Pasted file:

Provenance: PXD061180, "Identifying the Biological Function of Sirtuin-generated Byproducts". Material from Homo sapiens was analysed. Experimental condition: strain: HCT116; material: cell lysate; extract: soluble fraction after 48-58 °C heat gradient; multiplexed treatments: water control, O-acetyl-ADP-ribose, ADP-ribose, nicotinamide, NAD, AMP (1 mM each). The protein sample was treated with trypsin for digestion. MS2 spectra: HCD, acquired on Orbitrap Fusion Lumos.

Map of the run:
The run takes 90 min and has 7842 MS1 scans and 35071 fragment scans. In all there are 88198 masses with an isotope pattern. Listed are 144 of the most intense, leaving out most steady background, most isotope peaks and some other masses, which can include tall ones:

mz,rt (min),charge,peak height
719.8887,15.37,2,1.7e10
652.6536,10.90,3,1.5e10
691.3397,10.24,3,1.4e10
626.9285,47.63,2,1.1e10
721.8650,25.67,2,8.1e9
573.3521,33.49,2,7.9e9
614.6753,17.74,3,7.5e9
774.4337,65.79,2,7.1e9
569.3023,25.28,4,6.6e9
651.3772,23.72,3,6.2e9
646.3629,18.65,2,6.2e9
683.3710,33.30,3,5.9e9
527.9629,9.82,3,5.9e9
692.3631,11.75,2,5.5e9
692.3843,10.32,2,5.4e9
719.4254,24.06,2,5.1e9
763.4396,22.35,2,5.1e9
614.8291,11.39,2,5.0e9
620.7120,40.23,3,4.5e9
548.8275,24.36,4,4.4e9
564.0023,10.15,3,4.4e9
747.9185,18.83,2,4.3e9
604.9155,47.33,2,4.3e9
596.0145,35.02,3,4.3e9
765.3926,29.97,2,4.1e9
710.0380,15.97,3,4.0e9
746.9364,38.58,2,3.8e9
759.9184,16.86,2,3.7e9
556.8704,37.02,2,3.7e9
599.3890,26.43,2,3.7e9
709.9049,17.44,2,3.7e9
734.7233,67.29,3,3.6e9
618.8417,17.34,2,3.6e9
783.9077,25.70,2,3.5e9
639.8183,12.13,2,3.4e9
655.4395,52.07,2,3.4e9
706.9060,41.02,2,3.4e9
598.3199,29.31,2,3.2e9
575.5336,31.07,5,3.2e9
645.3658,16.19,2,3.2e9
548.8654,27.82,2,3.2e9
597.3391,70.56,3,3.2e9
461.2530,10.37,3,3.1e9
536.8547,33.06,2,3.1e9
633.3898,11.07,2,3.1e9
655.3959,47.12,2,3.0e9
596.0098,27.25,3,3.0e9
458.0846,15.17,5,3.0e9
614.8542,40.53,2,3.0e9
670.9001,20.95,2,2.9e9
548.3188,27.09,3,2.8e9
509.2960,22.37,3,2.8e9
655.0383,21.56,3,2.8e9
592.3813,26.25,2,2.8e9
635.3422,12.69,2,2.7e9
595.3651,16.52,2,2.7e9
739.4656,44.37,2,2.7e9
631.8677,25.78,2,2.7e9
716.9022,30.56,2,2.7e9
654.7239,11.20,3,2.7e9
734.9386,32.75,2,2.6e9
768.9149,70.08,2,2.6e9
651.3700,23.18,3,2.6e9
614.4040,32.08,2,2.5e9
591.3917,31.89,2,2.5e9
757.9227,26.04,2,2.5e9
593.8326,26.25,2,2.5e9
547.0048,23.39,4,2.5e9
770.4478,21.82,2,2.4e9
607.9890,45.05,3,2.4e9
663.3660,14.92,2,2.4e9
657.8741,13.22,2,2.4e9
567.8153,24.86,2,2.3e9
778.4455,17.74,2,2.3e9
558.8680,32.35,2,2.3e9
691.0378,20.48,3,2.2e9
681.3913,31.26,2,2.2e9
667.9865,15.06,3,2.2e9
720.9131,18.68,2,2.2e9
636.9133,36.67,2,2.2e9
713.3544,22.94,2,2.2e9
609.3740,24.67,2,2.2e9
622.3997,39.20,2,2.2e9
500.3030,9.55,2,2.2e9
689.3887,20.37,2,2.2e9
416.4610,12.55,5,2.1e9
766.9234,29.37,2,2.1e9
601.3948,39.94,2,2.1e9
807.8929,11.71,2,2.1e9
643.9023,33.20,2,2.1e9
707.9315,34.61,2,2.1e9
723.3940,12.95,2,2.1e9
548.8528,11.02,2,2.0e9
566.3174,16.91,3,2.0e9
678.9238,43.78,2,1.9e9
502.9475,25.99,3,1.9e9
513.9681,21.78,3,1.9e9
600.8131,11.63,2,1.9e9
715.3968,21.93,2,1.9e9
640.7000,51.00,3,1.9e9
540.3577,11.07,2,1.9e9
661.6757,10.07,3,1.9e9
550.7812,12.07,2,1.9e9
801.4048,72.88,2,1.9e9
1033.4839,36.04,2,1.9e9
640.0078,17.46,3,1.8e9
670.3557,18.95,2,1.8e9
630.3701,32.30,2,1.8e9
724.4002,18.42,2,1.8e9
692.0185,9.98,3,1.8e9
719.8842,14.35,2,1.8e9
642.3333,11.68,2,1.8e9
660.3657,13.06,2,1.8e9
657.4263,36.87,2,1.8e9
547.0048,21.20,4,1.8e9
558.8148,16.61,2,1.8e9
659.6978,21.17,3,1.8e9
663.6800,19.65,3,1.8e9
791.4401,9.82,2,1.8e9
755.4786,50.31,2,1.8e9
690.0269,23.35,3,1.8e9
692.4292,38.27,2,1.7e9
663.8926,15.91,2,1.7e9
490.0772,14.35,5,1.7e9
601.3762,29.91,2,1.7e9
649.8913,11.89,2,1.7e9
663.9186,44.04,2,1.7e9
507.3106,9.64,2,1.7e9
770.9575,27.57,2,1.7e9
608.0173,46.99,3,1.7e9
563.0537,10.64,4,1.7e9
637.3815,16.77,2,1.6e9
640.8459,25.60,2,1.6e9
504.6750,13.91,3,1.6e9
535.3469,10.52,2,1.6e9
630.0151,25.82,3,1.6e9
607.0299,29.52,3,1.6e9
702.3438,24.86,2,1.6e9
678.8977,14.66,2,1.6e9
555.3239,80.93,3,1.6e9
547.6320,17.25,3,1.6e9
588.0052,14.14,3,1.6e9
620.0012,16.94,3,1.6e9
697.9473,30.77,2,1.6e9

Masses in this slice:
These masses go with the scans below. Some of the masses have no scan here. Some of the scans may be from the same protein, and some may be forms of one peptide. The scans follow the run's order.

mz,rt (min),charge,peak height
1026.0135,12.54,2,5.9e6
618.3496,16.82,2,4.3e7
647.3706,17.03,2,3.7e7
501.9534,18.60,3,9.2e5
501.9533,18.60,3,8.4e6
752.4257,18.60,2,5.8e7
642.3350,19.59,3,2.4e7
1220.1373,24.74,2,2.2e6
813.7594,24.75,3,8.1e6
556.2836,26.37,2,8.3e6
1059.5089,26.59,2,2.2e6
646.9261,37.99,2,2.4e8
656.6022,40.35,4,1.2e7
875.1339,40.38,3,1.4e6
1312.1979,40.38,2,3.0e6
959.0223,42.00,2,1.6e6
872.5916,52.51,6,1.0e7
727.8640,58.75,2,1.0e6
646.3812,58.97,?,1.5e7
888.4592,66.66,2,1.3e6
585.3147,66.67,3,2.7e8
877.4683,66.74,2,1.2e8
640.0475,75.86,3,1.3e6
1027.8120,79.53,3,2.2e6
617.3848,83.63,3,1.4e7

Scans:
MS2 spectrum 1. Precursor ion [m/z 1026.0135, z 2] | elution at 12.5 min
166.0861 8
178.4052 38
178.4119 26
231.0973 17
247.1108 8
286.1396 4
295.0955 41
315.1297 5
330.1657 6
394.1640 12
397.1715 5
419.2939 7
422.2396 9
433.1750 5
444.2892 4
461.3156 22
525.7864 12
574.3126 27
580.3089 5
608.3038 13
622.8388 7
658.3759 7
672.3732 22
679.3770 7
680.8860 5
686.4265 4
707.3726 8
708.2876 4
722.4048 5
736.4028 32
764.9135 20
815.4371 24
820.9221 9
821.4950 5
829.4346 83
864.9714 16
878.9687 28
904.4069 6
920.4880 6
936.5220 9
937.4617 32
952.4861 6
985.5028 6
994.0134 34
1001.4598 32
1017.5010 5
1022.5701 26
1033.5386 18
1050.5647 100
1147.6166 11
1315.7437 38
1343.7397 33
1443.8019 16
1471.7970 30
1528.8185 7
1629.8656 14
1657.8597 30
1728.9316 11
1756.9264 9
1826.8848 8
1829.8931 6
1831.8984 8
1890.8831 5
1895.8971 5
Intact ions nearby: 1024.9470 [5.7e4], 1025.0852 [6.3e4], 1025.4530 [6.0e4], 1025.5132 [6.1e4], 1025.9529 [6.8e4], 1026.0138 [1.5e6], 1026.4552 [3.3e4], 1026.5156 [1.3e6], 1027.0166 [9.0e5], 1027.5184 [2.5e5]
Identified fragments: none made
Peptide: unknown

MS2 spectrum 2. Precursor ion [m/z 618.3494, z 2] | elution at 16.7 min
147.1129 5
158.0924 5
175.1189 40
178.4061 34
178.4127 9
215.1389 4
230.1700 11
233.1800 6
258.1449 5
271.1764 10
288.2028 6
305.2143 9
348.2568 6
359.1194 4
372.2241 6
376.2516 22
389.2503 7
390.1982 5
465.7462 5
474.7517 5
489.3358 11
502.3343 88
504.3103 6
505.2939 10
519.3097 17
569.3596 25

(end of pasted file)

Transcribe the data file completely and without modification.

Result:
Provenance: PXD061180, "Identifying the Biological Function of Sirtuin-generated Byproducts". Material from Homo sapiens was analysed. Experimental condition: strain: HCT116; material: cell lysate; extract: soluble fraction after 48-58 °C heat gradient; multiplexed treatments: water control, O-acetyl-ADP-ribose, ADP-ribose, nicotinamide, NAD, AMP (1 mM each). The protein sample was treated with trypsin for digestion. MS2 spectra: HCD, acquired on Orbitrap Fusion Lumos.

Map of the run:
The run takes 90 min and has 7842 MS1 scans and 35071 fragment scans. In all there are 88198 masses with an isotope pattern. Listed are 144 of the most intense, leaving out most steady background, most isotope peaks and some other masses, which can include tall ones:

mz,rt (min),charge,peak height
719.8887,15.37,2,1.7e10
652.6536,10.90,3,1.5e10
691.3397,10.24,3,1.4e10
626.9285,47.63,2,1.1e10
721.8650,25.67,2,8.1e9
573.3521,33.49,2,7.9e9
614.6753,17.74,3,7.5e9
774.4337,65.79,2,7.1e9
569.3023,25.28,4,6.6e9
651.3772,23.72,3,6.2e9
646.3629,18.65,2,6.2e9
683.3710,33.30,3,5.9e9
527.9629,9.82,3,5.9e9
692.3631,11.75,2,5.5e9
692.3843,10.32,2,5.4e9
719.4254,24.06,2,5.1e9
763.4396,22.35,2,5.1e9
614.8291,11.39,2,5.0e9
620.7120,40.23,3,4.5e9
548.8275,24.36,4,4.4e9
564.0023,10.15,3,4.4e9
747.9185,18.83,2,4.3e9
604.9155,47.33,2,4.3e9
596.0145,35.02,3,4.3e9
765.3926,29.97,2,4.1e9
710.0380,15.97,3,4.0e9
746.9364,38.58,2,3.8e9
759.9184,16.86,2,3.7e9
556.8704,37.02,2,3.7e9
599.3890,26.43,2,3.7e9
709.9049,17.44,2,3.7e9
734.7233,67.29,3,3.6e9
618.8417,17.34,2,3.6e9
783.9077,25.70,2,3.5e9
639.8183,12.13,2,3.4e9
655.4395,52.07,2,3.4e9
706.9060,41.02,2,3.4e9
598.3199,29.31,2,3.2e9
575.5336,31.07,5,3.2e9
645.3658,16.19,2,3.2e9
548.8654,27.82,2,3.2e9
597.3391,70.56,3,3.2e9
461.2530,10.37,3,3.1e9
536.8547,33.06,2,3.1e9
633.3898,11.07,2,3.1e9
655.3959,47.12,2,3.0e9
596.0098,27.25,3,3.0e9
458.0846,15.17,5,3.0e9
614.8542,40.53,2,3.0e9
670.9001,20.95,2,2.9e9
548.3188,27.09,3,2.8e9
509.2960,22.37,3,2.8e9
655.0383,21.56,3,2.8e9
592.3813,26.25,2,2.8e9
635.3422,12.69,2,2.7e9
595.3651,16.52,2,2.7e9
739.4656,44.37,2,2.7e9
631.8677,25.78,2,2.7e9
716.9022,30.56,2,2.7e9
654.7239,11.20,3,2.7e9
734.9386,32.75,2,2.6e9
768.9149,70.08,2,2.6e9
651.3700,23.18,3,2.6e9
614.4040,32.08,2,2.5e9
591.3917,31.89,2,2.5e9
757.9227,26.04,2,2.5e9
593.8326,26.25,2,2.5e9
547.0048,23.39,4,2.5e9
770.4478,21.82,2,2.4e9
607.9890,45.05,3,2.4e9
663.3660,14.92,2,2.4e9
657.8741,13.22,2,2.4e9
567.8153,24.86,2,2.3e9
778.4455,17.74,2,2.3e9
558.8680,32.35,2,2.3e9
691.0378,20.48,3,2.2e9
681.3913,31.26,2,2.2e9
667.9865,15.06,3,2.2e9
720.9131,18.68,2,2.2e9
636.9133,36.67,2,2.2e9
713.3544,22.94,2,2.2e9
609.3740,24.67,2,2.2e9
622.3997,39.20,2,2.2e9
500.3030,9.55,2,2.2e9
689.3887,20.37,2,2.2e9
416.4610,12.55,5,2.1e9
766.9234,29.37,2,2.1e9
601.3948,39.94,2,2.1e9
807.8929,11.71,2,2.1e9
643.9023,33.20,2,2.1e9
707.9315,34.61,2,2.1e9
723.3940,12.95,2,2.1e9
548.8528,11.02,2,2.0e9
566.3174,16.91,3,2.0e9
678.9238,43.78,2,1.9e9
502.9475,25.99,3,1.9e9
513.9681,21.78,3,1.9e9
600.8131,11.63,2,1.9e9
715.3968,21.93,2,1.9e9
640.7000,51.00,3,1.9e9
540.3577,11.07,2,1.9e9
661.6757,10.07,3,1.9e9
550.7812,12.07,2,1.9e9
801.4048,72.88,2,1.9e9
1033.4839,36.04,2,1.9e9
640.0078,17.46,3,1.8e9
670.3557,18.95,2,1.8e9
630.3701,32.30,2,1.8e9
724.4002,18.42,2,1.8e9
692.0185,9.98,3,1.8e9
719.8842,14.35,2,1.8e9
642.3333,11.68,2,1.8e9
660.3657,13.06,2,1.8e9
657.4263,36.87,2,1.8e9
547.0048,21.20,4,1.8e9
558.8148,16.61,2,1.8e9
659.6978,21.17,3,1.8e9
663.6800,19.65,3,1.8e9
791.4401,9.82,2,1.8e9
755.4786,50.31,2,1.8e9
690.0269,23.35,3,1.8e9
692.4292,38.27,2,1.7e9
663.8926,15.91,2,1.7e9
490.0772,14.35,5,1.7e9
601.3762,29.91,2,1.7e9
649.8913,11.89,2,1.7e9
663.9186,44.04,2,1.7e9
507.3106,9.64,2,1.7e9
770.9575,27.57,2,1.7e9
608.0173,46.99,3,1.7e9
563.0537,10.64,4,1.7e9
637.3815,16.77,2,1.6e9
640.8459,25.60,2,1.6e9
504.6750,13.91,3,1.6e9
535.3469,10.52,2,1.6e9
630.0151,25.82,3,1.6e9
607.0299,29.52,3,1.6e9
702.3438,24.86,2,1.6e9
678.8977,14.66,2,1.6e9
555.3239,80.93,3,1.6e9
547.6320,17.25,3,1.6e9
588.0052,14.14,3,1.6e9
620.0012,16.94,3,1.6e9
697.9473,30.77,2,1.6e9

Masses in this slice:
These masses go with the scans below. Some of the masses have no scan here. Some of the scans may be from the same protein, and some may be forms of one peptide. The scans follow the run's order.

mz,rt (min),charge,peak height
1026.0135,12.54,2,5.9e6
618.3496,16.82,2,4.3e7
647.3706,17.03,2,3.7e7
501.9534,18.60,3,9.2e5
501.9533,18.60,3,8.4e6
752.4257,18.60,2,5.8e7
642.3350,19.59,3,2.4e7
1220.1373,24.74,2,2.2e6
813.7594,24.75,3,8.1e6
556.2836,26.37,2,8.3e6
1059.5089,26.59,2,2.2e6
646.9261,37.99,2,2.4e8
656.6022,40.35,4,1.2e7
875.1339,40.38,3,1.4e6
1312.1979,40.38,2,3.0e6
959.0223,42.00,2,1.6e6
872.5916,52.51,6,1.0e7
727.8640,58.75,2,1.0e6
646.3812,58.97,?,1.5e7
888.4592,66.66,2,1.3e6
585.3147,66.67,3,2.7e8
877.4683,66.74,2,1.2e8
640.0475,75.86,3,1.3e6
1027.8120,79.53,3,2.2e6
617.3848,83.63,3,1.4e7

Scans:
MS2 spectrum 1. Precursor ion [m/z 1026.0135, z 2] | elution at 12.5 min
166.0861 8
178.4052 38
178.4119 26
231.0973 17
247.1108 8
286.1396 4
295.0955 41
315.1297 5
330.1657 6
394.1640 12
397.1715 5
419.2939 7
422.2396 9
433.1750 5
444.2892 4
461.3156 22
525.7864 12
574.3126 27
580.3089 5
608.3038 13
622.8388 7
658.3759 7
672.3732 22
679.3770 7
680.8860 5
686.4265 4
707.3726 8
708.2876 4
722.4048 5
736.4028 32
764.9135 20
815.4371 24
820.9221 9
821.4950 5
829.4346 83
864.9714 16
878.9687 28
904.4069 6
920.4880 6
936.5220 9
937.4617 32
952.4861 6
985.5028 6
994.0134 34
1001.4598 32
1017.5010 5
1022.5701 26
1033.5386 18
1050.5647 100
1147.6166 11
1315.7437 38
1343.7397 33
1443.8019 16
1471.7970 30
1528.8185 7
1629.8656 14
1657.8597 30
1728.9316 11
1756.9264 9
1826.8848 8
1829.8931 6
1831.8984 8
1890.8831 5
1895.8971 5
Intact ions nearby: 1024.9470 [5.7e4], 1025.0852 [6.3e4], 1025.4530 [6.0e4], 1025.5132 [6.1e4], 1025.9529 [6.8e4], 1026.0138 [1.5e6], 1026.4552 [3.3e4], 1026.5156 [1.3e6], 1027.0166 [9.0e5], 1027.5184 [2.5e5]
Identified fragments: none made
Peptide: unknown

MS2 spectrum 2. Precursor ion [m/z 618.3494, z 2] | elution at 16.7 min
147.1129 5
158.0924 5
175.1189 40
178.4061 34
178.4127 9
215.1389 4
230.1700 11
233.1800 6
258.1449 5
271.1764 10
288.2028 6
305.2143 9
348.2568 6
359.1194 4
372.2241 6
376.2516 22
389.2503 7
390.1982 5
465.7462 5
474.7517 5
489.3358 11
502.3343 88
504.3103 6
505.2939 10
519.3097 17
569.3596 25